So it is with Silica. The properties of Quartz are very different from those of diatomaceous earth. DE particles carry a negative charge which attracts and binds many substances that have a positive charge, such as viruses, bacteria, heavy metals, etc. which are then excreted. This is why swallowing diatomaceous earth can have positive health benefits, whilst swallowing quartz sand will at best be neutral, and certainly not advisable. The other positive benefit of ingesting DE is that it is very slightly absorbed into the system, where it is an essential trace mineral, often lacking in the modern diet.
But fossilized diatoms are not crystalline. They are just rock.
fossilization - YouTube
As Dr. Dino explains in this youtube, organic remains are replaced by inorganic rock to form fossils. So when you see a fossilized dinosaur bone in the natural history museum, it is not really bone, it is rock in the shape of the original bone.
Fossilized diatoms are just your basic rock in the shape of diatoms. Then they get ground up and become sand.
Here's some pictures of sand, (like, from beaches), under a microscope.
Yes. Diatoms are sand. (They're very pretty too.)
Let's see some science.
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I specifically stated that diatomaceous rock was amorphous, so why do you come back with the statement "But fossilized diatoms are not crystalline"?? This is exactly what I tried to explain to you!!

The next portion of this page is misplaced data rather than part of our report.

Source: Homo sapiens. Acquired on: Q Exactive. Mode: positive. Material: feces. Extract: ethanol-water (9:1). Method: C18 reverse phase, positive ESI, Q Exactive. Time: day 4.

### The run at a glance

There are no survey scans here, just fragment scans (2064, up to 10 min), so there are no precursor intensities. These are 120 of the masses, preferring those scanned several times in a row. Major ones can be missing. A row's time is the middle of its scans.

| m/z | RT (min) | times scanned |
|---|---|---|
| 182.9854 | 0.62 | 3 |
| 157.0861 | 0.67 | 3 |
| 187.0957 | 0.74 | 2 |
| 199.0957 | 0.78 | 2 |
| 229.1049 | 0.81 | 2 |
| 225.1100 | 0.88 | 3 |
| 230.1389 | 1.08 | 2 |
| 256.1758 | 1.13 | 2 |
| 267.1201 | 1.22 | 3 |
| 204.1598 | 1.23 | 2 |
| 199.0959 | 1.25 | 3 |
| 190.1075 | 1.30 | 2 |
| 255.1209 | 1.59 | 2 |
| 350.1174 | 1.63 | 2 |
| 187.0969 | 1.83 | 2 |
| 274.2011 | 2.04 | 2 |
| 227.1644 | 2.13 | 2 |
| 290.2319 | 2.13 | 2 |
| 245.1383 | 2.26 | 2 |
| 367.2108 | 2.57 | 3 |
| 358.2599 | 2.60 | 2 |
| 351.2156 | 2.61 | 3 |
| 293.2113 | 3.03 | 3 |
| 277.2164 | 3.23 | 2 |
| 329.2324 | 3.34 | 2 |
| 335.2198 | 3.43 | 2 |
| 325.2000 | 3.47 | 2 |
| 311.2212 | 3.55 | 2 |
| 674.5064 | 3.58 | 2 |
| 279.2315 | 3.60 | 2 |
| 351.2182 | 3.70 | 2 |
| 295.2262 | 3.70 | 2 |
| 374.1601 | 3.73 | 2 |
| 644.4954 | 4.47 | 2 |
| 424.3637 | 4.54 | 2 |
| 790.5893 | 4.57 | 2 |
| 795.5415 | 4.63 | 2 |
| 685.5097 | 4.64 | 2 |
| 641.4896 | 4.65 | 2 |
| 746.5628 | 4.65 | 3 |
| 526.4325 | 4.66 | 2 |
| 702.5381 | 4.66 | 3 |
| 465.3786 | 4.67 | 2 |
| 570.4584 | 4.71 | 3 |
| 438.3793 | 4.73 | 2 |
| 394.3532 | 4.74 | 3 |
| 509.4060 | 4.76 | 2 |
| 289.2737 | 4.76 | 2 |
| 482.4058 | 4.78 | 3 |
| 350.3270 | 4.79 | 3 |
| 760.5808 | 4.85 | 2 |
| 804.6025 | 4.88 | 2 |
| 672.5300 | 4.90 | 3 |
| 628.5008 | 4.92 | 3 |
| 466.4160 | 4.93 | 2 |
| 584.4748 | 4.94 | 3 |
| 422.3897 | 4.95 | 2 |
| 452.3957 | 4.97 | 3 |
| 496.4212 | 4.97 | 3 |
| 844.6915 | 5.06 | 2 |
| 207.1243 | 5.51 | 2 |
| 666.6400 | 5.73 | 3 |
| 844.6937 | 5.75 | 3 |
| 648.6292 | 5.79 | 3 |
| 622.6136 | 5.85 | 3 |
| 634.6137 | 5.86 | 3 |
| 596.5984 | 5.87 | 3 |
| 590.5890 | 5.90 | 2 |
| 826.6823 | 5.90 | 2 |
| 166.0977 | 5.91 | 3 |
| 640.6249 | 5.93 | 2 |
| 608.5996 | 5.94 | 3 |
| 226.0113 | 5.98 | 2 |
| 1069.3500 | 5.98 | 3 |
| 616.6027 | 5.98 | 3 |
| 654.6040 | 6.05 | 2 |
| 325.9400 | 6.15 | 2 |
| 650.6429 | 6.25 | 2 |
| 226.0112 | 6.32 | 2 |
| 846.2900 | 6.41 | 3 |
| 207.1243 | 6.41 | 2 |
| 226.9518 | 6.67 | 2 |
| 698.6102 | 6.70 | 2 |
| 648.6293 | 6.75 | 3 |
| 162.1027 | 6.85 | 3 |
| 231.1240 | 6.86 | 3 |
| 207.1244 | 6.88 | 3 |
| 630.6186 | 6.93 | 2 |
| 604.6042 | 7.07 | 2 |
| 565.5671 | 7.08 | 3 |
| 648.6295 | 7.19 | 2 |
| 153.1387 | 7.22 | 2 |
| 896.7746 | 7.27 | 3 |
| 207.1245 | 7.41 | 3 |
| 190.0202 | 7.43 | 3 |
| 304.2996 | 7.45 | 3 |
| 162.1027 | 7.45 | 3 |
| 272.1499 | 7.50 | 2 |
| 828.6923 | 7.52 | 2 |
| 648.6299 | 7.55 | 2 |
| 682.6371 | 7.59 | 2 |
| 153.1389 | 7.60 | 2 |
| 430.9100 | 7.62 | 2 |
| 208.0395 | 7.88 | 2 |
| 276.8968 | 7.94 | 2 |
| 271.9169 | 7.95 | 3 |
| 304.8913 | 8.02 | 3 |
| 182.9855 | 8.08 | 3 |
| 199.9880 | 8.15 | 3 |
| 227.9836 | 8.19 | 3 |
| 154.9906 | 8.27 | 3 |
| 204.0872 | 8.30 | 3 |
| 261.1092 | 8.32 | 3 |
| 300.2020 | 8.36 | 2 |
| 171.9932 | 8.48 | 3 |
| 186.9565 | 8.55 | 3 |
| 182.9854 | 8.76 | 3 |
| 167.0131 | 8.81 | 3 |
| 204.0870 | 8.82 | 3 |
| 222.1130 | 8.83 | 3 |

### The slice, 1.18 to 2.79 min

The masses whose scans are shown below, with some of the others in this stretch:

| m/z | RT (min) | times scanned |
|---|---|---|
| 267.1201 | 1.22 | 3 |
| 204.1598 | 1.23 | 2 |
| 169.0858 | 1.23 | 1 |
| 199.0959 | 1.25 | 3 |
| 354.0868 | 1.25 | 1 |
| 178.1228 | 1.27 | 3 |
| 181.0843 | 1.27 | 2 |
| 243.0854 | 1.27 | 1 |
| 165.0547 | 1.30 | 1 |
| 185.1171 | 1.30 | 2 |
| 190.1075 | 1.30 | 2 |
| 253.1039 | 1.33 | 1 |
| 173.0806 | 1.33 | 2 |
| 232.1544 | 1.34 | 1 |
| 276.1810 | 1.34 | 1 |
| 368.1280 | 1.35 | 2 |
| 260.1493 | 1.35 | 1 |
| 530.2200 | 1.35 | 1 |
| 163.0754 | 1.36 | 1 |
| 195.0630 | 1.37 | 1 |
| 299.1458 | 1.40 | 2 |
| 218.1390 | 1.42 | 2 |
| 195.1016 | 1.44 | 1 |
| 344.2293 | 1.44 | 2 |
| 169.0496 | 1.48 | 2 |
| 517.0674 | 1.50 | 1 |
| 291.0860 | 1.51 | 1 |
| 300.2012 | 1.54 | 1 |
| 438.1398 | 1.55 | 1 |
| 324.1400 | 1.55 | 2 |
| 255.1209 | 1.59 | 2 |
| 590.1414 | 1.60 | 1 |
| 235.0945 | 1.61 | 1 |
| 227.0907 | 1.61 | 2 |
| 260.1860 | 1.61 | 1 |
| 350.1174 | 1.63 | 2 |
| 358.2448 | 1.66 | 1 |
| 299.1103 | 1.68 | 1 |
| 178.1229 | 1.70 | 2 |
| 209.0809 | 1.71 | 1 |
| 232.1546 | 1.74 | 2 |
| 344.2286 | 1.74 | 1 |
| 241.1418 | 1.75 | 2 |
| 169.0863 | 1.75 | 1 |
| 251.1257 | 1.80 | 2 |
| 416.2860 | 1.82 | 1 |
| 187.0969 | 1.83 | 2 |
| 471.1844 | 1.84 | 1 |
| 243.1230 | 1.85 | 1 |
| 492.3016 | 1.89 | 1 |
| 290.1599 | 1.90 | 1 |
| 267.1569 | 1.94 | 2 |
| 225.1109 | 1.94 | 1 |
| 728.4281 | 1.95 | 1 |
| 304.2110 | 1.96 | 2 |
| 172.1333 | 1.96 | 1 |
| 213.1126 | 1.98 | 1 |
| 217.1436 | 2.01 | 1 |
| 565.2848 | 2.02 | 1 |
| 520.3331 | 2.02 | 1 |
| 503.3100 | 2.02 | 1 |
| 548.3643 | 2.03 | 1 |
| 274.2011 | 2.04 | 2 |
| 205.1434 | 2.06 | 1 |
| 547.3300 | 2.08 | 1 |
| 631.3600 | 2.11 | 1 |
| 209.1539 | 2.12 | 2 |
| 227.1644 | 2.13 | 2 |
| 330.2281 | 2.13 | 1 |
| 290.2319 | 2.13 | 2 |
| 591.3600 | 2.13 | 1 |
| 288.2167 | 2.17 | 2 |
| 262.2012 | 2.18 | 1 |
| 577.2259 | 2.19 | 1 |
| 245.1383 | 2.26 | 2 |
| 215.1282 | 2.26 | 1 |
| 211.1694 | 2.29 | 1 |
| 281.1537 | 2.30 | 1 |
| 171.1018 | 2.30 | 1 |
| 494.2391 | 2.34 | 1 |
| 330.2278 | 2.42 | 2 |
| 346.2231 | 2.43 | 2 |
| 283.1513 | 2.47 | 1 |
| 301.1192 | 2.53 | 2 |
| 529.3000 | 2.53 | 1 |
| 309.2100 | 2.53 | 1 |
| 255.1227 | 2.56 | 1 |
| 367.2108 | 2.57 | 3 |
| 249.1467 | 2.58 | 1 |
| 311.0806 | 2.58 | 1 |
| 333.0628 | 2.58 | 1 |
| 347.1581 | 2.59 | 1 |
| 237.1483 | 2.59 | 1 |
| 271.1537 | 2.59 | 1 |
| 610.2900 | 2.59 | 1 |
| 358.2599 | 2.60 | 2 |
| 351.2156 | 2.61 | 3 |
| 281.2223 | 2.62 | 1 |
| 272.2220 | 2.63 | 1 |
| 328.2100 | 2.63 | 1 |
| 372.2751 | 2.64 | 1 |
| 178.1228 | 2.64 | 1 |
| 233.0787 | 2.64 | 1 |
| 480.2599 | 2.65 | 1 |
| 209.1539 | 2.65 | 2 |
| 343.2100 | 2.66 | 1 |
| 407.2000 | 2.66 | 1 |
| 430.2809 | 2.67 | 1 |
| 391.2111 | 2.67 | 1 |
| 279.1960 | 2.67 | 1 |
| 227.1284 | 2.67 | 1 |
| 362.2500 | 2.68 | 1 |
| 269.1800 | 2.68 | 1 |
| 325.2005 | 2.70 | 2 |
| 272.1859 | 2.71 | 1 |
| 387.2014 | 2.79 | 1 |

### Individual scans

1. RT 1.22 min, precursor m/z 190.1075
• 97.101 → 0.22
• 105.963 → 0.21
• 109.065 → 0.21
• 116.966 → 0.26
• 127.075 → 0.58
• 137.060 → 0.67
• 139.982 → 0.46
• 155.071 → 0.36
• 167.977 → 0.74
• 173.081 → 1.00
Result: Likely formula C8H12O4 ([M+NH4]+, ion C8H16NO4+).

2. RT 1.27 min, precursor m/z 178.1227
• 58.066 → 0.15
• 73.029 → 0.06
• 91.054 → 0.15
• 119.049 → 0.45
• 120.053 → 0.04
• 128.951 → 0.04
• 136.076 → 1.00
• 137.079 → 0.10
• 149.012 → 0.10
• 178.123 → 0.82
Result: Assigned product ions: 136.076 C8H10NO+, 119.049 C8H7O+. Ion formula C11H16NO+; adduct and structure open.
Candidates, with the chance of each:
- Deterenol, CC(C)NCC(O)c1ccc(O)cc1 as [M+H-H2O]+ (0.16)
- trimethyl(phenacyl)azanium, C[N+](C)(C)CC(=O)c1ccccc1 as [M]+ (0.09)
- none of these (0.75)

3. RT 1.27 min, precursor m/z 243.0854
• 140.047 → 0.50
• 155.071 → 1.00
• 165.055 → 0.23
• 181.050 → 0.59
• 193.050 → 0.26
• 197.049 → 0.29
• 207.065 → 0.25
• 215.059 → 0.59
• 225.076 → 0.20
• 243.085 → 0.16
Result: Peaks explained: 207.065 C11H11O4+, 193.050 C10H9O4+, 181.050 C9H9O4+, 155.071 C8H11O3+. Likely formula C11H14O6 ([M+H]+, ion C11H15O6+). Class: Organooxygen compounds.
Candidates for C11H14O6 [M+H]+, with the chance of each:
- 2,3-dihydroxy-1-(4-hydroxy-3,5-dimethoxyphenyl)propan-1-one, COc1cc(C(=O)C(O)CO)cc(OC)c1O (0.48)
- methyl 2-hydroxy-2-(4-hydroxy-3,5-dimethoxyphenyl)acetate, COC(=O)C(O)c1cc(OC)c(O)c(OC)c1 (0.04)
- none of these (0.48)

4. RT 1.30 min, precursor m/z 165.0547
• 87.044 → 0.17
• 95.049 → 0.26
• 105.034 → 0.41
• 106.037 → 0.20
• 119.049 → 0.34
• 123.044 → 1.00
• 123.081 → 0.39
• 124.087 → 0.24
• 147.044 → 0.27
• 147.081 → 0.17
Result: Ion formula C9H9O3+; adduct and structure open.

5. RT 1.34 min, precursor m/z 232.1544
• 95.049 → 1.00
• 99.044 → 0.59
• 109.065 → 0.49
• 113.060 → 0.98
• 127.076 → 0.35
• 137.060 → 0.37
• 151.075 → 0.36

I did not claim that fossilized diatoms are crystalline: I thought I had made it perfectly clear that DE is an amorphous form of silica, not the quartz form (crystalline) that you continue to erroneously claim is identical.
Your youtube link is of no use to me, as I have a dial-up connection; and I have never heard of Dr Dino (an obviously fake name akin to Dr Oz. I presume he is another TV "personality").
The silicaseous component of a diatom is not organic, (as it contains no carbon), it is simply silica, otherwise known as silicon dioxide, and is not replaced by any other mineral when the alga dies and the skeleton becomes a component of rock. Most fossilized bone which was originally made up predominately of calcium, phosphorus, carbon, and oxygen is indeed replaced by SILICA. As is wood when it becomes fossilized or opalized. Calcium carbonate sea shells are not changed into any other form or replaced by silica, and become limestone rock. Silica diatom "shells" or "skeletons" become diatomaceous rock.
There is no such thing as "JUST ROCK". There are thousands of different forms of rock, with many different chemical and physical constituents. Granite is a popular rock for benchtops: talc is another rock that just would not do the job, but is great as talcum powder.
I note that other informed and serious contributers to this thread have previously given up on attempts to educate you on this ( and apparently other) topics, so I will waste no more time on this futile endeavour.
I wish you well in your determined ignorance: I will continue to seek knowledge, enlightenment, and improved health, including the potential benefits of DE in my regime.